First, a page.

Russian communities in Germany face hostility
Roman Friedrich, a social worker, does community outreach in Cologne's Chorweiler district. He is organizing help for Ukrainian refugees arriving in the city, but, at the same time, he has concern for the Russian communities in Germany who are being blamed for Vladimir Putin's war.
"What shocked me the most was when a teacher in an elementary school asked a Russian child to stand up before the entire class and clearly take a stand and distance herself from Putin's policies," Friedrich said.
Friedrich, who was born in Omsk, Russia, and whose grandmother is from Ukraine, has received many calls in recent days with similar tales of hostility. A Russian boy at a Cologne high school was held down and beaten up by his classmates. A Polish woman was mistaken for a Russian and harassed in a hardware store. Every day, people say they are being hassled in workplaces, on public transport, in the schoolyard.
"This is not yet a widespread trend," Friedrich said, but the number of cases is increasing. And Russian propaganda outlets are picking up on such reports and using them for their own narratives.
A new stigma
An estimated 6 million Russian-speaking people live in Germany. The majority of them are German nationals: ethnic Germans who came from the former Soviet Union — largely from Russia, Ukraine, and Kazakhstan. They are the descendants of settlers from German-speaking Central Europe, who moved to various regions of the Russian Empire since the second half of the 18th century. Resettlement to West Germany started in the 1950s, but two million of them came to Germany in the 1990s.
They tend to hold conservative family values. In recent years, the "Russian Germans" attracted media attention when it emerged that a large number of them supported the far-right nationalist populists of the Alternative for Germany (AfD) party.
Before the war began, many Russians were considered AfD sympathizers, Friedrich said; now they are seen as Putin sympathizers. "The result is that they feel victimized and further isolate themselves," he fears.
Friedrich speaks fluent Russian and Ukrainian. He says he was just talking to the owner of a supermarket who was seeking his advice. Following an attack on a Russian-Polish store in the city of Oberhausen, where windows were smashed in and everything smeared with slanderous graffiti, many store owners are undecided whether they should not better remove their Russian products from the shelves.
In response to an inquiry from DW, Mix markets, a chain with about 330 stores across Europe, announced that it would no longer offer foodstuffs made in Russia: "Our pelmeni dumplings are produced in Nuremberg, tworog comes from Poland, the sweetened condensed milk sgushenka is produced in Holland, the milk product ryazhenka comes from Lithuania, the 'Russian' sausages are produced in Bavaria, beer comes from the Danish Carlsberg brewery or from Anheuser-Busch, and our pastries and sweets are produced in Ukraine."
Friedrich has called on German politicians to protect Russian communities as the mood heats up. "When there is incitement of violence, the prosecutor's office needs to take swift action. It can not be that all Russians are held responsible for Moscow's actions. The rule of law has to be applied, society must proactively and decisively fight against such developments."
Narina Karitzky founded a Russian-language school in the nearby city of Bonn in 2011. In the beginning, it was a small project to tutor Russian learners. Today, it serves 500 families and their children, and its 25 teachers also teach art, ballet, and even robotics.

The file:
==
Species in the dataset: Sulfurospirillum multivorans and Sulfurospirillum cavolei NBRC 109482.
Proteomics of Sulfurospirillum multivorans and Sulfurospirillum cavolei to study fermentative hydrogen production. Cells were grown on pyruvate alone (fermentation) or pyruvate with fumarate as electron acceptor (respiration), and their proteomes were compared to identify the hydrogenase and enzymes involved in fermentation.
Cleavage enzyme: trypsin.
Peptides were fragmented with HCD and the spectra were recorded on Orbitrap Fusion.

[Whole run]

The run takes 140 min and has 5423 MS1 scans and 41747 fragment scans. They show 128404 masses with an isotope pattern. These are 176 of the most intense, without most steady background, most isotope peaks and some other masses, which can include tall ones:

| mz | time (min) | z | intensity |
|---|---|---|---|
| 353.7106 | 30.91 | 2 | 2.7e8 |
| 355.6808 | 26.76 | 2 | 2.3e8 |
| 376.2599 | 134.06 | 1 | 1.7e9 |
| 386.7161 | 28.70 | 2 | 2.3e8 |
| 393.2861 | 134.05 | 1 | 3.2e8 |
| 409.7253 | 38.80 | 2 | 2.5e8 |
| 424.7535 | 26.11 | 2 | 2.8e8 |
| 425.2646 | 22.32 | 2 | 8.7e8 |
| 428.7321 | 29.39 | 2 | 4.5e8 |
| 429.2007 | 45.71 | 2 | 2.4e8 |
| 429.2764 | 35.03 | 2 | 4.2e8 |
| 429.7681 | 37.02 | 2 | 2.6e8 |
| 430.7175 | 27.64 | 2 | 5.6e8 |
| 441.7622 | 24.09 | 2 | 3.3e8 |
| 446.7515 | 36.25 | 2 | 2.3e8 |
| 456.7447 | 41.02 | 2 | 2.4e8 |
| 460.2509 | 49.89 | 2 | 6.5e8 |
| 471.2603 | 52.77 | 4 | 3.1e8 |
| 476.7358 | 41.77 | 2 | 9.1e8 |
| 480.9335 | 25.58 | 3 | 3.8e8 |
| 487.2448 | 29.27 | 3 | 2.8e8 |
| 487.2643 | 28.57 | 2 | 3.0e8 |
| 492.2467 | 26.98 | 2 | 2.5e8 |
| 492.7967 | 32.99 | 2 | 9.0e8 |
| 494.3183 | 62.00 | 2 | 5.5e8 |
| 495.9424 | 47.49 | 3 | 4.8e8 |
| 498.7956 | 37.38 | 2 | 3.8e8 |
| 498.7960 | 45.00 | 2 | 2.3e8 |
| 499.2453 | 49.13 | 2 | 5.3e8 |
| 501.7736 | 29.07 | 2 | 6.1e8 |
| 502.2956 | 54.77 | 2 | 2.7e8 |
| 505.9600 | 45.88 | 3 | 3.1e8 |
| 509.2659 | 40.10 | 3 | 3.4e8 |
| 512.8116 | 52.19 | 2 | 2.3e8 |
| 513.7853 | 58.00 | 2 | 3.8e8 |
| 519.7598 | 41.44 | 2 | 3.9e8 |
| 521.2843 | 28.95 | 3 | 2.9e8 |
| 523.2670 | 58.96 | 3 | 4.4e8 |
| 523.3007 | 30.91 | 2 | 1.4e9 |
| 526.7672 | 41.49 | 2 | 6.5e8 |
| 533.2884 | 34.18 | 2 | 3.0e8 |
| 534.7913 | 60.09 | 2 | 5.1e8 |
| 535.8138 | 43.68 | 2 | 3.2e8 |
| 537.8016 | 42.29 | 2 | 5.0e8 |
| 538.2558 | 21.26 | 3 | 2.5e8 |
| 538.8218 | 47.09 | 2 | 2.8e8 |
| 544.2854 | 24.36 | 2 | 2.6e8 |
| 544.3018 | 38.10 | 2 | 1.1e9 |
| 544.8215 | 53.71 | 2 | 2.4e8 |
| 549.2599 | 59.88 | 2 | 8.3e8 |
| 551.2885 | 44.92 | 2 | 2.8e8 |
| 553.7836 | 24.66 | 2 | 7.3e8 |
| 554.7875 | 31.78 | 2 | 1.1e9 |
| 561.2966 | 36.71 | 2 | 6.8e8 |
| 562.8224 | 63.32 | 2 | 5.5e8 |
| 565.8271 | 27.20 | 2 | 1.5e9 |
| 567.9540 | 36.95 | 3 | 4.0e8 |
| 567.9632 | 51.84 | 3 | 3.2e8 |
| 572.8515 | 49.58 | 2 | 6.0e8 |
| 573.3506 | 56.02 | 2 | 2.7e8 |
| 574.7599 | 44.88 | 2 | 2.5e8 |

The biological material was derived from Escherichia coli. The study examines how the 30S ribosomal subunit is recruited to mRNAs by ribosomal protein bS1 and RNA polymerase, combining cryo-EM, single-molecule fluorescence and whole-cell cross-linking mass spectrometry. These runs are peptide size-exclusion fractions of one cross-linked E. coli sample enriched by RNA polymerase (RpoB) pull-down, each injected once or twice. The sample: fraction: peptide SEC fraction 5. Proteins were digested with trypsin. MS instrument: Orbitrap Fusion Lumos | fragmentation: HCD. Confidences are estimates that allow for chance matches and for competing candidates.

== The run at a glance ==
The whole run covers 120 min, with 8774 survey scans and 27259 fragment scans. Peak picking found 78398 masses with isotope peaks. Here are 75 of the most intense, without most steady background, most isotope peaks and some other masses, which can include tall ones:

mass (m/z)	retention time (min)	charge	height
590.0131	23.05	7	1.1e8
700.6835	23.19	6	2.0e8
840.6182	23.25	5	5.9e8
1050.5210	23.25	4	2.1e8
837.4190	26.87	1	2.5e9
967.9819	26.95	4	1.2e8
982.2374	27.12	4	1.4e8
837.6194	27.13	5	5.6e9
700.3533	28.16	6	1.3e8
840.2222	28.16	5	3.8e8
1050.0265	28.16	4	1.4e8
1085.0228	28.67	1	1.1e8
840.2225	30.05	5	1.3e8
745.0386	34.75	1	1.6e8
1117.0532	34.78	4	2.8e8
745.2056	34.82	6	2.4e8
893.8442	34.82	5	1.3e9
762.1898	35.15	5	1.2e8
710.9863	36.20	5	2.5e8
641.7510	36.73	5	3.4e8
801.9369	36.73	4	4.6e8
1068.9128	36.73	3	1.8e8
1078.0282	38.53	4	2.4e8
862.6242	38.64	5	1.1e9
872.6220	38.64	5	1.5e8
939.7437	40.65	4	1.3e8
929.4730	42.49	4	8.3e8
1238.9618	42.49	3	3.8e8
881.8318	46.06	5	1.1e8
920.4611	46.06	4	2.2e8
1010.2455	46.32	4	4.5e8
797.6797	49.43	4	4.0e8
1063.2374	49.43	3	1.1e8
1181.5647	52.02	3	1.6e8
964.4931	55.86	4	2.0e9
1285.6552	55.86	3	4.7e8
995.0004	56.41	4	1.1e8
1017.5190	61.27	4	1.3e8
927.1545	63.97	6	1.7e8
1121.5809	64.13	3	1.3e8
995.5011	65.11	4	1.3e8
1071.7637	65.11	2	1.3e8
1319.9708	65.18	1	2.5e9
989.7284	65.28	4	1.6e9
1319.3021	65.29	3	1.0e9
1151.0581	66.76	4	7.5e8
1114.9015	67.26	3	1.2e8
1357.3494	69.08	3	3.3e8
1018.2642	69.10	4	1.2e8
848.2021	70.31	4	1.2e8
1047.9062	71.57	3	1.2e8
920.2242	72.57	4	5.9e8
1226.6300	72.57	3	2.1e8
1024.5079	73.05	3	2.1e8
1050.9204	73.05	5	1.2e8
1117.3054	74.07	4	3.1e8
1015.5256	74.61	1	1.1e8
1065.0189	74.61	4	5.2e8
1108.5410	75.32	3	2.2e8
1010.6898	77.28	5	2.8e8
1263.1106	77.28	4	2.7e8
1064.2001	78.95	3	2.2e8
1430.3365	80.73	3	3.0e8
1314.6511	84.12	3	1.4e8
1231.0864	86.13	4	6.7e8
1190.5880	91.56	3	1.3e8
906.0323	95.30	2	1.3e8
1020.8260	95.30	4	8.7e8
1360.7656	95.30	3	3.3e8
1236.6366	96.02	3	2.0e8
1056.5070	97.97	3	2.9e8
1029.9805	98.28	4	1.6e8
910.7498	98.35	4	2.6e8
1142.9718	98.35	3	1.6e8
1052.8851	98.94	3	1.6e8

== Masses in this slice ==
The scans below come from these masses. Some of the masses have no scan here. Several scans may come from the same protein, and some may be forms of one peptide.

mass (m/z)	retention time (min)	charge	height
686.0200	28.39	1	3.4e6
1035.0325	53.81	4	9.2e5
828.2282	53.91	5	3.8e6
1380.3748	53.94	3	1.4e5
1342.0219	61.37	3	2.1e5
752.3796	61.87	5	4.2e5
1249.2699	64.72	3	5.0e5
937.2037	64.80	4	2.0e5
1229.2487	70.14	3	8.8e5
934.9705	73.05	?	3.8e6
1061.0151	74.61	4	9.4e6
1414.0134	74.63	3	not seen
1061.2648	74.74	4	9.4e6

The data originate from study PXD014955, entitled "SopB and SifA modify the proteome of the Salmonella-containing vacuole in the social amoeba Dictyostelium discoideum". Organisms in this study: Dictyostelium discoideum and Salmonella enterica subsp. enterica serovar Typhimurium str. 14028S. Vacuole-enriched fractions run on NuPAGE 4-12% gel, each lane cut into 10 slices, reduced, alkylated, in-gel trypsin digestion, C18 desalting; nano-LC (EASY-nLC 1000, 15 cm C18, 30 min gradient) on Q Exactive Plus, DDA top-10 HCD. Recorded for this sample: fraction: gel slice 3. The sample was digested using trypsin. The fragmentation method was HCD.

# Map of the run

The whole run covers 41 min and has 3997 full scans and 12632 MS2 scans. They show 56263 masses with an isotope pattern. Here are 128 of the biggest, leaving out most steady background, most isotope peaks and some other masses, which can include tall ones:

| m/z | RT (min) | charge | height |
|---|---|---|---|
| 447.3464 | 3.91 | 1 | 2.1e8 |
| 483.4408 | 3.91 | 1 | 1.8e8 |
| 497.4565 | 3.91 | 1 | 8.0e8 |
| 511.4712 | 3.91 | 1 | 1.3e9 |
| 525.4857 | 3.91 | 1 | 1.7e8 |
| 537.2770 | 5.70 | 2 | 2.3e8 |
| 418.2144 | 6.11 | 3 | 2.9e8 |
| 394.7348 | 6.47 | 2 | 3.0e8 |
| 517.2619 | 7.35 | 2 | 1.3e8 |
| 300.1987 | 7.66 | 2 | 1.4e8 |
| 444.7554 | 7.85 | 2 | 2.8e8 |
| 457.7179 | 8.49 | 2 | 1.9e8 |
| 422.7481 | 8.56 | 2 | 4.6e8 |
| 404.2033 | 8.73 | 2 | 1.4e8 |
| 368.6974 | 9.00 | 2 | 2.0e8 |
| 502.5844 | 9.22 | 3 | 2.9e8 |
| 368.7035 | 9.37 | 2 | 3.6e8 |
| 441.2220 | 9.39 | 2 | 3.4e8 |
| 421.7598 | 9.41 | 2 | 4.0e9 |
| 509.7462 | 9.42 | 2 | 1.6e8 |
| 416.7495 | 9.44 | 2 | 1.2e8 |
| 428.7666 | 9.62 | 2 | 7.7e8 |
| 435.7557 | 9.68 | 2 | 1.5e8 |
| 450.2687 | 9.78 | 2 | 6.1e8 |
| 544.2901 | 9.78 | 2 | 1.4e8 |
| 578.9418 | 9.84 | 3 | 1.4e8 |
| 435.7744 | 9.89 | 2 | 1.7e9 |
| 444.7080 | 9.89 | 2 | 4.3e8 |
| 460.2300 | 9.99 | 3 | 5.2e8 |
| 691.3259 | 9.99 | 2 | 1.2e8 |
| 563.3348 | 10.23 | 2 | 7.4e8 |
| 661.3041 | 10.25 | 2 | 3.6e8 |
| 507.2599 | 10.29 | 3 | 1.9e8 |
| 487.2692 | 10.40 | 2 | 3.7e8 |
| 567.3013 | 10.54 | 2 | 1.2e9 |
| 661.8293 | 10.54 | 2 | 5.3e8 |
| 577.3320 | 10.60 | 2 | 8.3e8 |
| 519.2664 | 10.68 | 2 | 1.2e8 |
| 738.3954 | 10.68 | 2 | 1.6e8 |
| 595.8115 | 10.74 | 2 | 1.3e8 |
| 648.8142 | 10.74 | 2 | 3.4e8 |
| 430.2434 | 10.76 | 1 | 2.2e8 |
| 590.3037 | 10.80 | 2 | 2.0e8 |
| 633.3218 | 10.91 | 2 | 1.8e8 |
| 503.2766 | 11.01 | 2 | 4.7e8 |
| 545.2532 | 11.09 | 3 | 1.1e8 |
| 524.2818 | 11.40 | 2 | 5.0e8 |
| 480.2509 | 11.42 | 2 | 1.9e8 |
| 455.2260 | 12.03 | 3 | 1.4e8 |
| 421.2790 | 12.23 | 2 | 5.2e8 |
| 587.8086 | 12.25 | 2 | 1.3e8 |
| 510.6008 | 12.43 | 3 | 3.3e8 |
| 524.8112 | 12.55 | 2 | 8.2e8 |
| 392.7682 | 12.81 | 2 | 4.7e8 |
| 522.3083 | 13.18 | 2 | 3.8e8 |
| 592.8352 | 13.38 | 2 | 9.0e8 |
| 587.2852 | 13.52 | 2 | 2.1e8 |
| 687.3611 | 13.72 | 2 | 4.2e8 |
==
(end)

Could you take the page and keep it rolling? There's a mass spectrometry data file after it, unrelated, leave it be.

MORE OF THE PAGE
"The other day my colleague got a call from a gentleman who lives somewhere near the school, who said we were a disgrace to the whole street. 'You murderers,' he yelled into the phone," she said.
Karitzky has also heard many stories of children and young people being harassed on the street. Of adults shouting at children on the bus because they are talking in Russian. Teachers who demand that their students make a clear stand against Putin. And of many parents who, after the attack in Oberhausen, ask whether they could still send their children to the Russian school at all. "They are afraid that something will happen to their children," she says.
Many of her students are not from Russia, but from other Russian-speaking countries of the former Soviet Union. When the war began, Karitzky, who is Russian but also has Armenian roots, received an email from a Ukrainian mother.
"She wrote to me that they are so happy to have their children enrolled here, but she asked: 'What do you think about the invasion? Are you for it or against it?'" Karitzky said. "For her, it was important how we felt about it. As a Russian speaker, you feel ashamed, even if you can't help it."
Karitzky condemned the invasion as a violation of international law. She even wrote a letter to the mayor of Bonn.
So Karitzky was surprised to learn that a performance by her students scheduled for May at a local museum had been canceled.
"We are withdrawing the offer for political reasons" was the brief message. That hurt a lot, Karitzky said.
The museum, which has cooperated with Karitzky's school for years, has since changed its stance and offered an apology. This is a very good example of what goes wrong between Germans, Russians, and people from the CIS countries.
"People must distinguish between a war of aggression on the one hand and families who are living peacefully in Germany, who have nothing to do with it at all," Karitzky said. "This war is being waged in the name of the people, but we say very clearly: This is Putin's war. What is happening right now is not Russia."
This article was originally written in German.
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